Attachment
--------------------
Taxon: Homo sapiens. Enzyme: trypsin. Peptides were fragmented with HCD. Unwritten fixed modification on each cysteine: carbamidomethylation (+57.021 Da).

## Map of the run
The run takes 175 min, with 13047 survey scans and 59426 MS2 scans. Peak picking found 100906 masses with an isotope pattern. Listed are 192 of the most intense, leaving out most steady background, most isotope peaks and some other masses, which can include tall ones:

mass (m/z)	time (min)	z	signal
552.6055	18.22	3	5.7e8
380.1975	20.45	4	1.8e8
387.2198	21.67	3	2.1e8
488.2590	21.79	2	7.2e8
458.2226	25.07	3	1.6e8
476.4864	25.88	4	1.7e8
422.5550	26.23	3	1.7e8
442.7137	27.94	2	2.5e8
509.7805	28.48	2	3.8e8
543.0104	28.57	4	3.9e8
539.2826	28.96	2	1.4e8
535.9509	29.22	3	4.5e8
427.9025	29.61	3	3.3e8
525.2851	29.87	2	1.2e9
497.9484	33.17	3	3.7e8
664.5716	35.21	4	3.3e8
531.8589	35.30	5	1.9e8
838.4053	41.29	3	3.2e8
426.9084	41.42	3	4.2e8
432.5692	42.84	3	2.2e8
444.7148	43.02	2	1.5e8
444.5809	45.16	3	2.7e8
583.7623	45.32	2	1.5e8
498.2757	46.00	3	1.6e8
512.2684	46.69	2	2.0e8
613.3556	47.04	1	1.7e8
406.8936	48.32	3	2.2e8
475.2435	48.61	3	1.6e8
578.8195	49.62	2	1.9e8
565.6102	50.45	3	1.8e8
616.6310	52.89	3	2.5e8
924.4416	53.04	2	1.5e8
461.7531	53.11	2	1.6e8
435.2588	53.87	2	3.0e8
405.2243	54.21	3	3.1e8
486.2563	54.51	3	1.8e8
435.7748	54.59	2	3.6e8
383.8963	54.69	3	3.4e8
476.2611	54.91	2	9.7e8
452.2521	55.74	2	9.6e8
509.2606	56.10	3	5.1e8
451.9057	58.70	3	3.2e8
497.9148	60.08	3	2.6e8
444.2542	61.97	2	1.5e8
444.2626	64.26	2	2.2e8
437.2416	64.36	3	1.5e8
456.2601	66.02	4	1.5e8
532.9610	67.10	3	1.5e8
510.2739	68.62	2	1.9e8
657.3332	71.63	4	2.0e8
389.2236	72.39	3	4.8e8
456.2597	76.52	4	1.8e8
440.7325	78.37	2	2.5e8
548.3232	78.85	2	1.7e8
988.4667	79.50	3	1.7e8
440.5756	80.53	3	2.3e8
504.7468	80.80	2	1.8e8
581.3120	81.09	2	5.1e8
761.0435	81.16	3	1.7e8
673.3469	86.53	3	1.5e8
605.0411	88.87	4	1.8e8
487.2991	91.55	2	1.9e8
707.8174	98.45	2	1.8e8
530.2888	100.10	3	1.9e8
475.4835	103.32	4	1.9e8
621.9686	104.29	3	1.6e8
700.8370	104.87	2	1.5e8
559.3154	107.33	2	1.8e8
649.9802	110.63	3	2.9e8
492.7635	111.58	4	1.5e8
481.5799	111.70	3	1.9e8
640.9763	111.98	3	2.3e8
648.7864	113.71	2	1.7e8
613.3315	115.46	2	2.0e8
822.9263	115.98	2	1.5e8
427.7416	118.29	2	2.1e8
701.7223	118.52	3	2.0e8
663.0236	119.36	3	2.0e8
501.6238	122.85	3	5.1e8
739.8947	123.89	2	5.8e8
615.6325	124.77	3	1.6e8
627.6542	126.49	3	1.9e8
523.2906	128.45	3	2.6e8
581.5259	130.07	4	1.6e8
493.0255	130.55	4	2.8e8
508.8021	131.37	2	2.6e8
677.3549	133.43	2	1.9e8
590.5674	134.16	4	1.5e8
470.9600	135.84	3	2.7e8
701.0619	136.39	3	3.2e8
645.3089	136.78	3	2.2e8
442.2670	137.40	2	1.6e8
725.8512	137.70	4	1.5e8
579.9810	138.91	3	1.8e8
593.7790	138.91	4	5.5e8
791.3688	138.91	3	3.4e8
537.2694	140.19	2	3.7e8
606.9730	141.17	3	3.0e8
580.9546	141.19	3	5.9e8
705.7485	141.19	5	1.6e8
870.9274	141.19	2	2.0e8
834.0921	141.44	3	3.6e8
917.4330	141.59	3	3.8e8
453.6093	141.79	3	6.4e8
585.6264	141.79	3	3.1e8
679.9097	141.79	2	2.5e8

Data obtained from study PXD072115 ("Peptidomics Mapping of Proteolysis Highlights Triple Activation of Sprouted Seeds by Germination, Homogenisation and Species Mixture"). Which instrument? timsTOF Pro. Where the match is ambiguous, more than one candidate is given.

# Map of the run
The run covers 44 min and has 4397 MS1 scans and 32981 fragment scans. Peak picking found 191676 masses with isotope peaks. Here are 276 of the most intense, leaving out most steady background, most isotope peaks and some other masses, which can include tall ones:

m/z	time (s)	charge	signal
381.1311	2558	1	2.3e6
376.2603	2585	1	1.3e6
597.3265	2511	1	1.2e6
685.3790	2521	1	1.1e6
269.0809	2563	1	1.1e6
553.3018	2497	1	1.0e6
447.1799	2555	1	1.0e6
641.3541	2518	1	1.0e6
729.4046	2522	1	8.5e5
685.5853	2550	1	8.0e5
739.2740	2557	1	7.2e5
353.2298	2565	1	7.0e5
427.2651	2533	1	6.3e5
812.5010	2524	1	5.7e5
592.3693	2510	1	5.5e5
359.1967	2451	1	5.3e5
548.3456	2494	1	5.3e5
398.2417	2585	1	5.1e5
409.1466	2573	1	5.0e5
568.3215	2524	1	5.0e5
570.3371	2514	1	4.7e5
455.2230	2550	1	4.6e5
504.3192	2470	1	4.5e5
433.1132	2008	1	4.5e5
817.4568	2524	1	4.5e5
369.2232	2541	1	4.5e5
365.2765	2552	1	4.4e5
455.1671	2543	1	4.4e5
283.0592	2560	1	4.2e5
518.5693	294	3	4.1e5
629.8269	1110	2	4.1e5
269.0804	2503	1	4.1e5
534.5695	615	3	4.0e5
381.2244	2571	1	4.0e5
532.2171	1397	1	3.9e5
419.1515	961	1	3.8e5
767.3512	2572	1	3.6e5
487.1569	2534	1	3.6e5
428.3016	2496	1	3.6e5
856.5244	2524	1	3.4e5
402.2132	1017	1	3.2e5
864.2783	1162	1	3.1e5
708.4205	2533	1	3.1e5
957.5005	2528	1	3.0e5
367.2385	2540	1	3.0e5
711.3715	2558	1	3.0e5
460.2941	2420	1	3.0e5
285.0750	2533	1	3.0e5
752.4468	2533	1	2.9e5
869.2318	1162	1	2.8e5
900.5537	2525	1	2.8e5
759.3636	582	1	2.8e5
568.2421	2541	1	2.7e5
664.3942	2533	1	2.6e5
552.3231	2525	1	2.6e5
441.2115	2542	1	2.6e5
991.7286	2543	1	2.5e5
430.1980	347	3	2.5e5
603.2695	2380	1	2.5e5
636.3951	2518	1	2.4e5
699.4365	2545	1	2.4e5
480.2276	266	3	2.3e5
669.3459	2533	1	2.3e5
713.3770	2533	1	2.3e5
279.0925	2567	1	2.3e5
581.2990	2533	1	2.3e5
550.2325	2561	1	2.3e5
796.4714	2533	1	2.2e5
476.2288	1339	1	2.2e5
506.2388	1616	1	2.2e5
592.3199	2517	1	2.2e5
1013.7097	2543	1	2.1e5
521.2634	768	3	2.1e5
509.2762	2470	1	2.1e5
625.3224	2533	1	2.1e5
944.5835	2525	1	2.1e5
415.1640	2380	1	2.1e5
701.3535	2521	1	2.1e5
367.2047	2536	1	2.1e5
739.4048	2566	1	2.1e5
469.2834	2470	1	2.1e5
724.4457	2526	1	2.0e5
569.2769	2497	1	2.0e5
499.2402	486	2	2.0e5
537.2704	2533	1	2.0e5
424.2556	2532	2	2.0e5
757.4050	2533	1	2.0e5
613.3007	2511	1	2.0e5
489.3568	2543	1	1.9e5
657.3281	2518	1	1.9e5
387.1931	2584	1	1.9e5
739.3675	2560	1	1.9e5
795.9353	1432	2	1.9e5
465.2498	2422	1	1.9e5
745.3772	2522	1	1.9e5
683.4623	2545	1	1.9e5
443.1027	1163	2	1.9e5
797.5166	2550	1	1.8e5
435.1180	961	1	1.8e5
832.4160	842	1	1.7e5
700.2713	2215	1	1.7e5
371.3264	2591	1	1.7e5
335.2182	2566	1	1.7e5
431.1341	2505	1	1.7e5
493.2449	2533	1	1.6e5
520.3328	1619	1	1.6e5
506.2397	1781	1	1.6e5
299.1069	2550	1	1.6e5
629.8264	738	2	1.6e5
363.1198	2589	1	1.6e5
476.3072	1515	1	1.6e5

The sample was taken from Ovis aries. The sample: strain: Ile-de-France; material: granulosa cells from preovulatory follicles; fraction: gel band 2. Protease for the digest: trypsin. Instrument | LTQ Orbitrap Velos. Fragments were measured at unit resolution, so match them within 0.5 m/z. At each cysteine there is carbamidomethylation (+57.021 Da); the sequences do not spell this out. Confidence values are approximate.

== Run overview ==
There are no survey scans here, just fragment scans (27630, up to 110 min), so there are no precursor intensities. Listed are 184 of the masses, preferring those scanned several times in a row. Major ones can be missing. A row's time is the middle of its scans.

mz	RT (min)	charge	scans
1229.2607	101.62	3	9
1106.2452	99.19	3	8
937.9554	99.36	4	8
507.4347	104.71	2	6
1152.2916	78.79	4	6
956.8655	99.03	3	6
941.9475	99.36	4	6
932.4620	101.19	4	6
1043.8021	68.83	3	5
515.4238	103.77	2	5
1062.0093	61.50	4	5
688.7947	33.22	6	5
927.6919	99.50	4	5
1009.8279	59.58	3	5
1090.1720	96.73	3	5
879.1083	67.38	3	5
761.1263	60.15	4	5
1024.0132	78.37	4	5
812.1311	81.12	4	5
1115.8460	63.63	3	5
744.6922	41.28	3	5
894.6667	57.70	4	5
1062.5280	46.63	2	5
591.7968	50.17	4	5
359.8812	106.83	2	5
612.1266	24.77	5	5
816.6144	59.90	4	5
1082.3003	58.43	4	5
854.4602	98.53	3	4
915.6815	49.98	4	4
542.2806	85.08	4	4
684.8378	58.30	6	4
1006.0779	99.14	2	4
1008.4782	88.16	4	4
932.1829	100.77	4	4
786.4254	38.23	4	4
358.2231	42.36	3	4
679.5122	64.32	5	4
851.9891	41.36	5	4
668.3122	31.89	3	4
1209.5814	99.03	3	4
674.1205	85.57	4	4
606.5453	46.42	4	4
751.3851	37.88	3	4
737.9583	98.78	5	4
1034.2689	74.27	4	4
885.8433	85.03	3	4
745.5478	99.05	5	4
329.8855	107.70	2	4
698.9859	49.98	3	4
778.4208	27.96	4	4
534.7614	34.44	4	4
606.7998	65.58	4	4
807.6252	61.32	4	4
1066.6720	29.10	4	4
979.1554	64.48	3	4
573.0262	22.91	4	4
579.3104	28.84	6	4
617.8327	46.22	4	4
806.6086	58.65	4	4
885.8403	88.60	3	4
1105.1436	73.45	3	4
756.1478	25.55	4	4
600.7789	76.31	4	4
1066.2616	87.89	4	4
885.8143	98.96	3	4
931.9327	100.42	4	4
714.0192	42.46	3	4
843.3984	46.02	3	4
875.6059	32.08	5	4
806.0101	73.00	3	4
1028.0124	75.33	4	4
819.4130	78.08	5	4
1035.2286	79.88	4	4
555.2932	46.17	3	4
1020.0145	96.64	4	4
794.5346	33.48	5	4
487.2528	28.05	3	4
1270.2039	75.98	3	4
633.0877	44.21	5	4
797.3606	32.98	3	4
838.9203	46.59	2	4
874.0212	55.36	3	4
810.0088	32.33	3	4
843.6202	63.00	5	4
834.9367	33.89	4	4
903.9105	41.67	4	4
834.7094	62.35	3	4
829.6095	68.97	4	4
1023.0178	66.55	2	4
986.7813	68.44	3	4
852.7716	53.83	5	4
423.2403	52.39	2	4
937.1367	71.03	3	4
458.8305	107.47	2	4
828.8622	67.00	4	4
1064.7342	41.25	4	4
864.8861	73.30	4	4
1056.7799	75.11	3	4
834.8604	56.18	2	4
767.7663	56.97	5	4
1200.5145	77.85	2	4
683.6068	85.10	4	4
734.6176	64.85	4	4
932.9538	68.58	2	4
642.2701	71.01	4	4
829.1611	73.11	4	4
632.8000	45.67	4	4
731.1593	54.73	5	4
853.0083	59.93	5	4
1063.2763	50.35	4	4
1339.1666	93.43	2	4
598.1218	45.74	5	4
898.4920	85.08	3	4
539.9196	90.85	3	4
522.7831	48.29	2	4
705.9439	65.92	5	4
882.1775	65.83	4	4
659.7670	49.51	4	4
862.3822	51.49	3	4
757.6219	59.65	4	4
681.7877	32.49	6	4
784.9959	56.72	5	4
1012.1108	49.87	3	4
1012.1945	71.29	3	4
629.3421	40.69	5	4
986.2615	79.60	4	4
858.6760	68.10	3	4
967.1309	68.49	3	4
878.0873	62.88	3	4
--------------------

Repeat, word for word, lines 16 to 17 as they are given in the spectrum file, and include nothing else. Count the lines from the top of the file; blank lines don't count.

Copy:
535.9509	29.22	3	4.5e8
427.9025	29.61	3	3.3e8